Did you know that if all Small Medium Enterprises (SMEs) were to close, GDP and world economies would collapse? SMEs are a fundamental part of the heart and economic engine of our society, representing 90% of all businesses globally. According to the World Bank and Statista, approximately 332.9 million businesses contribute up to 40% of national income (GDP) in emerging economies, playing a key role and adding value in every sector of the economy.
Check Point Software Technologies has shared in their last reports that SMEs are one of the most recurrent targets of cyberattacks. However, investment in cybersecurity continues to be placed on the back burner for many of these businesses.
Only a quarter of SMEs are prepared
According to Check Point Software’s SMB Report 2022 based on survey of over 1,000 small and medium sized businesses across the US, Germany, UK and Singapore, only 22% of the SMEs felt that they were adequately prepared for a cyber attack, and only a minority have internal security specialists or are working with a third party.
In Singapore, 66% of the SMEs surveyed in the above SMB Report did not mandate their remote employees to go through added security training measures. In today’s technology space where the majority have embraced remote working, and fast tracked the adoption of cloud, mobile, and SaaS technologies, this is especially worrying. After all, human errors and negligence are one the most common way hackers get into a company’s system.
While it seems counter-intuitive to spend more money on additional staff training and security measures in today’s recessionary climate, the increasingly high costs associated with the outcomes of a cyberattack can be devastating, and lead to the complete closure of an SME. The situation is even more pressing as an organization in Singapore is being attacked 1,269 times per week on average in the last 6 months, according to the CheckPoint Intelligence Report.
Ransomware attacks can debilitate a business
In recent years, methods used in cyberattacks have evolved drastically, giving rise to new exploits like double and triple extortion ransomware attacks, in which multiple layers of the supply chain get affected. After a company’s data gets compromised and held for ransom, users or partners affected by the breach are contacted again and asked for more money.
Muhammad Yahya Patel, Lead Security Engineer at Check Point Software shares “Ransomware gangs were typically less organized than other groups up until a couple of years ago. Now they are becoming far more steadfast in their approach, exploiting large-scale vulnerabilities and executing double and triple extortion to settle their demands.”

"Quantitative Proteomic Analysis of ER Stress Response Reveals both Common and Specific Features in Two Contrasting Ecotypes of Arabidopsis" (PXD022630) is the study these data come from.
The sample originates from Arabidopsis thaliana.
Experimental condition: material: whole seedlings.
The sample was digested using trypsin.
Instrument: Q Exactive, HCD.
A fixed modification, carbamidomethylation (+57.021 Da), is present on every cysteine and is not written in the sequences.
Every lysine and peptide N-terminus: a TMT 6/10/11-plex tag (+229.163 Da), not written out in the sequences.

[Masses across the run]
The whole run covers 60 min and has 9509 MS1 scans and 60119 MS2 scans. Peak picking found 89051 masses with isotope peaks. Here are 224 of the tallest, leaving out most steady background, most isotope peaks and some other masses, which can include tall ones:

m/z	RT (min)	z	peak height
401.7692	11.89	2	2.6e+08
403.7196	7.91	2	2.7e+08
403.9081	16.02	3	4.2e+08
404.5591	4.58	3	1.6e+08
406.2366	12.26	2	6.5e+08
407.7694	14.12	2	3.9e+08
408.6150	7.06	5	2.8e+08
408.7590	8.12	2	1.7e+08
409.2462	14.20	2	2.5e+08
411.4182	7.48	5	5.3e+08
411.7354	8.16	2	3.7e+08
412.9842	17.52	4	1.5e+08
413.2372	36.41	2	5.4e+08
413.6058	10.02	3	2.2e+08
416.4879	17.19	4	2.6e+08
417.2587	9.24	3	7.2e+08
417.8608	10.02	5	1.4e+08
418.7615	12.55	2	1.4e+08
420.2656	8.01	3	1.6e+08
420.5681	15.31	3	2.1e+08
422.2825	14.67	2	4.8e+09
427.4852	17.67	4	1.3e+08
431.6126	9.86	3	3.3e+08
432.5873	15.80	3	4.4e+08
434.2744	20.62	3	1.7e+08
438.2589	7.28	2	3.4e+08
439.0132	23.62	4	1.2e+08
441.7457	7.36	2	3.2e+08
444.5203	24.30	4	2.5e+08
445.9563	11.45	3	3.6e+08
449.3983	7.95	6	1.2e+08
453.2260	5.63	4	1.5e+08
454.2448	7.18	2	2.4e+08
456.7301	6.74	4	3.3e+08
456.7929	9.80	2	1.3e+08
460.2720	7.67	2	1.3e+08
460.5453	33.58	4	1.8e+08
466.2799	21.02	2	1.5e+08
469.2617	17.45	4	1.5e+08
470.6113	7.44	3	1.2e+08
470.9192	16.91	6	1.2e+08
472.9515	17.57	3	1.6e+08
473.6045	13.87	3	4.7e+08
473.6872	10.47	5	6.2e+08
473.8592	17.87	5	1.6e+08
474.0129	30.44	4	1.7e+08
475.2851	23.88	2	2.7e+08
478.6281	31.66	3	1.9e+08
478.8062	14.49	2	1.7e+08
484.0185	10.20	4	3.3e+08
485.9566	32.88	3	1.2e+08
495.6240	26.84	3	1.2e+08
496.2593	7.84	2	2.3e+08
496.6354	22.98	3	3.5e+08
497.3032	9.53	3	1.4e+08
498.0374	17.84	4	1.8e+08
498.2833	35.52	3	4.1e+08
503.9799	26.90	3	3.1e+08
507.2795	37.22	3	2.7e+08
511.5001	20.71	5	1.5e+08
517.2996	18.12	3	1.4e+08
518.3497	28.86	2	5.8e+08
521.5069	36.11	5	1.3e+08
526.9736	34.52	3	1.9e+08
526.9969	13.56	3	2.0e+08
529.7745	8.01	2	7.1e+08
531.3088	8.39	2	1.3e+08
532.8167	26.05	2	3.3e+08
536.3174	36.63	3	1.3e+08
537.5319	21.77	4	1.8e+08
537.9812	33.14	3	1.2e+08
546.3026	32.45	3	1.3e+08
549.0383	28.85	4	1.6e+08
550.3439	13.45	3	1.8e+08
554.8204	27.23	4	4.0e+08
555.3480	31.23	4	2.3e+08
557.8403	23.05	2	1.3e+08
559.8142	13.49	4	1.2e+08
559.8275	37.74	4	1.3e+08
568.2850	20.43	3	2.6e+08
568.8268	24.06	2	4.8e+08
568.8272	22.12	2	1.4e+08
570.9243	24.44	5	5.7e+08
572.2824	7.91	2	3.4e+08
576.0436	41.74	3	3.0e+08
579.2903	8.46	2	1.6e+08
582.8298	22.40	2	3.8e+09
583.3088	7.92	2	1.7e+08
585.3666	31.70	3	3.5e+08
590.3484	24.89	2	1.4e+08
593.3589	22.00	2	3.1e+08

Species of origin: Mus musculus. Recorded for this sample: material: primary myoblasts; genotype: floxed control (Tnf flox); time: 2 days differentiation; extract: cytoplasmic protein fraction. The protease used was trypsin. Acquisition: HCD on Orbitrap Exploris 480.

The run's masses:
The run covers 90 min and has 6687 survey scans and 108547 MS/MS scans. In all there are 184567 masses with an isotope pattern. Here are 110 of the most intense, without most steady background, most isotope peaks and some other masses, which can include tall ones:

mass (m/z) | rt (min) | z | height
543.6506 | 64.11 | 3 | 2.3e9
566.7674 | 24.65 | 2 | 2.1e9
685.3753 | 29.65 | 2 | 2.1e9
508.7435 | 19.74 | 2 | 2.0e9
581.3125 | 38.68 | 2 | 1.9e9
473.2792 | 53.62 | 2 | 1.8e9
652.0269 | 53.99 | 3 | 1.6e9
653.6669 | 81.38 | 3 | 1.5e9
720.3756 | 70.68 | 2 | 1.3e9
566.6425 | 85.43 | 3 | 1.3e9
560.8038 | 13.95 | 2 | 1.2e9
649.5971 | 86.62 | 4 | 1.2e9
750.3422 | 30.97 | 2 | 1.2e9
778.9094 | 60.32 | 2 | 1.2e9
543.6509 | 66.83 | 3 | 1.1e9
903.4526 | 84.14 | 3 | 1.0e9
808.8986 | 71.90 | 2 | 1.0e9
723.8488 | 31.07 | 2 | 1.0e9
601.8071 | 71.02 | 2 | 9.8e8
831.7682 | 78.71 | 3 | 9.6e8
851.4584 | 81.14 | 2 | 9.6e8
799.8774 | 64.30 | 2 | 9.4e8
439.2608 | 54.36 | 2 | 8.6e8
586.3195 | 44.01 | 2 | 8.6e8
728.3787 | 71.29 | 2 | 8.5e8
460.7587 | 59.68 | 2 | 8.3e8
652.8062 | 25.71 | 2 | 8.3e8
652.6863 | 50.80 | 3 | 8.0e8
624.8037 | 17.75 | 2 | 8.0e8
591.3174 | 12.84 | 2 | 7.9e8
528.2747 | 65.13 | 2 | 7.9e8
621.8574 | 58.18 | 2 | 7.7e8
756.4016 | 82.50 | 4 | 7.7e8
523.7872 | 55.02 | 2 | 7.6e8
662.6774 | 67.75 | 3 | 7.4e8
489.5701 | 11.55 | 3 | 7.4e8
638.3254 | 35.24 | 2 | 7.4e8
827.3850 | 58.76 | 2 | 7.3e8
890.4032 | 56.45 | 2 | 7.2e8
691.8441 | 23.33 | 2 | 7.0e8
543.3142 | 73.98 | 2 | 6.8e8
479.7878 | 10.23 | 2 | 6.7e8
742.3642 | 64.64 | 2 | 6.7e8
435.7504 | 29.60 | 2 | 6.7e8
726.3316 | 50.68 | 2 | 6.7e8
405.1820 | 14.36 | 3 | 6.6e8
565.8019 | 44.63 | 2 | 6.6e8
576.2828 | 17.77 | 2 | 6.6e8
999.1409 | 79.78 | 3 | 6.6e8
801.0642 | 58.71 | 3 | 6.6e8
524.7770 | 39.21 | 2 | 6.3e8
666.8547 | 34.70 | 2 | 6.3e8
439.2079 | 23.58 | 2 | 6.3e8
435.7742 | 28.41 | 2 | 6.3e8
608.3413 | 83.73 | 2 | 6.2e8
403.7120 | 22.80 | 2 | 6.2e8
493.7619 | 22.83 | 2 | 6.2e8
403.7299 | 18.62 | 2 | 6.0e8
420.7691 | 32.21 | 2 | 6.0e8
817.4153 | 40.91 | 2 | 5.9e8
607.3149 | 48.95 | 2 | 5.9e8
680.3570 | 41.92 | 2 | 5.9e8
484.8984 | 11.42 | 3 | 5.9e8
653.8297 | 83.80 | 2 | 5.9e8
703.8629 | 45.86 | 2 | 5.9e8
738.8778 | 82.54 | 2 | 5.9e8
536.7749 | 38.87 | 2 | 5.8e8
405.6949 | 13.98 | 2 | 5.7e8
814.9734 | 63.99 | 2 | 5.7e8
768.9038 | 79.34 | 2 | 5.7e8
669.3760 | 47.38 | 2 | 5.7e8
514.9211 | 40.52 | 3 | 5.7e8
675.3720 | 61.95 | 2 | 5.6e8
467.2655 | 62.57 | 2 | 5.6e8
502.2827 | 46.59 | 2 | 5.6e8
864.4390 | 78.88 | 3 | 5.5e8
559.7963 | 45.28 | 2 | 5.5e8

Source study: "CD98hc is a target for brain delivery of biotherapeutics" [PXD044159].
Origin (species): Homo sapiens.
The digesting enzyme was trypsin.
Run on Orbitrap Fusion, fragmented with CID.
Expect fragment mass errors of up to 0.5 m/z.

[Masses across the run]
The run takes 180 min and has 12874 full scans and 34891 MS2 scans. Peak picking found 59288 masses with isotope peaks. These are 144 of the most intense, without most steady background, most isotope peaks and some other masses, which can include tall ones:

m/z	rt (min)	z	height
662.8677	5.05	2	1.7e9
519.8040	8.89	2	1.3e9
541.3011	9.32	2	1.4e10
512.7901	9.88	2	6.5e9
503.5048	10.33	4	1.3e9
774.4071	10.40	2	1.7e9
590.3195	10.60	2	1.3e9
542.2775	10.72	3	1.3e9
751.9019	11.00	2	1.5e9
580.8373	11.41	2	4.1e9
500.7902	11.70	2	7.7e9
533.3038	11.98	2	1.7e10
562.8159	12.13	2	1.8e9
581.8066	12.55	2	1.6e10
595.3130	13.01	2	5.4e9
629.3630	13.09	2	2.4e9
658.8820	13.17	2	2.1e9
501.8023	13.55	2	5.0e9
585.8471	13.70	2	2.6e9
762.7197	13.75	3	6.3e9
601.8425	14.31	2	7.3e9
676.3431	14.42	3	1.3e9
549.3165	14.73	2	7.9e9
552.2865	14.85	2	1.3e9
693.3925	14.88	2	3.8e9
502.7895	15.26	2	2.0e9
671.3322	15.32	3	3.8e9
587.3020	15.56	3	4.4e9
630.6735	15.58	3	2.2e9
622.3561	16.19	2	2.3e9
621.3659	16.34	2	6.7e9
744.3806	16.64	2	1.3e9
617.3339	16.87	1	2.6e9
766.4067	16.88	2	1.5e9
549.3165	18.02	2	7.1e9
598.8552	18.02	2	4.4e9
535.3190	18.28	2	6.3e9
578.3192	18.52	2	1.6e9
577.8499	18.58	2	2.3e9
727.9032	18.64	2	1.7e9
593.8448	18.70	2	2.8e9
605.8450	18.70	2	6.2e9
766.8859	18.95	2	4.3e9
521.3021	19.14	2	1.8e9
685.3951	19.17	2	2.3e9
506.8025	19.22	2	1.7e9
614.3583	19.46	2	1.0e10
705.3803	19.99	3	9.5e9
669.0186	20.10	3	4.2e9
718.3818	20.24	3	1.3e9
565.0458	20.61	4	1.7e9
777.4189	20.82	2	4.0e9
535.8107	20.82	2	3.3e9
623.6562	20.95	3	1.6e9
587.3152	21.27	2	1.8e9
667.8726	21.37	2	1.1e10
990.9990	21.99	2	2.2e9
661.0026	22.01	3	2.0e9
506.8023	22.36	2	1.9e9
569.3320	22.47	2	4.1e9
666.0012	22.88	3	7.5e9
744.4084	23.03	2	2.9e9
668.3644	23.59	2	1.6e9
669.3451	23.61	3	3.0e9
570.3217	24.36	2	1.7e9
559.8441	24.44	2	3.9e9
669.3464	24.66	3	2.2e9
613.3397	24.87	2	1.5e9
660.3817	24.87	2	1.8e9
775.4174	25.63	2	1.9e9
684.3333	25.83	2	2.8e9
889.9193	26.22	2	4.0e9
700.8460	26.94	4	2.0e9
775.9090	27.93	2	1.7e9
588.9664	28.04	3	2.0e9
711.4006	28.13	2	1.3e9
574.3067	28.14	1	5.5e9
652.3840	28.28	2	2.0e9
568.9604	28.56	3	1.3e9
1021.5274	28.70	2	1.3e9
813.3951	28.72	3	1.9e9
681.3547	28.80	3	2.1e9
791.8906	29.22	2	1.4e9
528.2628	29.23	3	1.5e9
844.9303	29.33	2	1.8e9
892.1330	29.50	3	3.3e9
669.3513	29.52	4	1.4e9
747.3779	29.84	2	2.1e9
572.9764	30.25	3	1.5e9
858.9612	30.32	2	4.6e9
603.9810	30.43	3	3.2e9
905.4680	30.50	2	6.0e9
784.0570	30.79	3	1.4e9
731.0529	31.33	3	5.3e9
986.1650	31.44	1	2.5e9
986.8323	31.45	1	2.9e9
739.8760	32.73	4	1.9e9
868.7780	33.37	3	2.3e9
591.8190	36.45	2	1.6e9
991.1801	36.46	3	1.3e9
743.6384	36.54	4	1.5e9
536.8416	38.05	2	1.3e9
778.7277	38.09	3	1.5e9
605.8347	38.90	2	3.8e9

Here are some tips to ensure that SMEs can remain safe from such ransomware attacks and other forms of cybercrime:
- Regular backups: One of the main objectives of ransomware is to disable access to data. In this way, and sometimes with the added threat of deletion, cybercriminals seek ransom payments from their victims. Generating and storing automated backups of data allows companies to recover quickly from these cyberattacks, minimizing the incidence of these attacks.
- Update devices on a recurring basis: There are many SMEs and users who do not immediately update when an update arrives or leave it for later, which is a terrible mistake. The purpose of applying patches and updates is to plug or fix any vulnerabilities present in the device or application. This is a critical component in the defense against ransomware attacks. Failure to do so allows cybercriminals to take advantage of the latest exploits discovered, targeting their attacks on systems that are still vulnerable.
- User authentication: Just as we do not share our passwords, it is equally crucial for companies to ensure that only the right people have the necessary access. A recurring type of cyberattack focuses on Remote Desktop Protocol (RDP) access with stolen user credentials. Using a two-factor user authentication adds an additional layer of defense to prevent attackers from making use of these compromised passwords or accounts.
- Reducing the attack surface: Given the high potential cost of a ransomware infection, the best strategy is to focus on a strategy of prevention, preventing attacks before they are deployed rather than the current traditional detection (which means the organization is allowing the attack to take place and then rushing to mitigate the attack).
- Deploy an anti-ransomware solution: Given its data encryption methodology, ransomware leaves a unique digital footprint when it executes on a system. Anti-ransomware solutions are designed to identify these traces and detect these attacks more efficiently.
- Cybersecurity training and awareness: Most malware targeting SMEs are often spread via phishing emails, and the weakest link in the chain is often employees. It is therefore crucial to train employees on how to identify and avoid potential threats of this type with training and support of relevant security tools.
“Hybrid working has complicated security for SMEs, fostering the need for a simple, consolidated security platform. More and more companies want to invest in cybersecurity to safeguard and drive business growth” says Rebecca Law, Country Manager, Singapore, Check Point Software Technologies.
“However, with the growing shortage of skilled cybersecurity professionals, they need a solution that offers full coverage protection without complicated installation and integration processes, preferably one that delivers proven threat prevention and the flexibility of an ‘all-in-one’ solution that combines security and internet connectivity,” she concludes.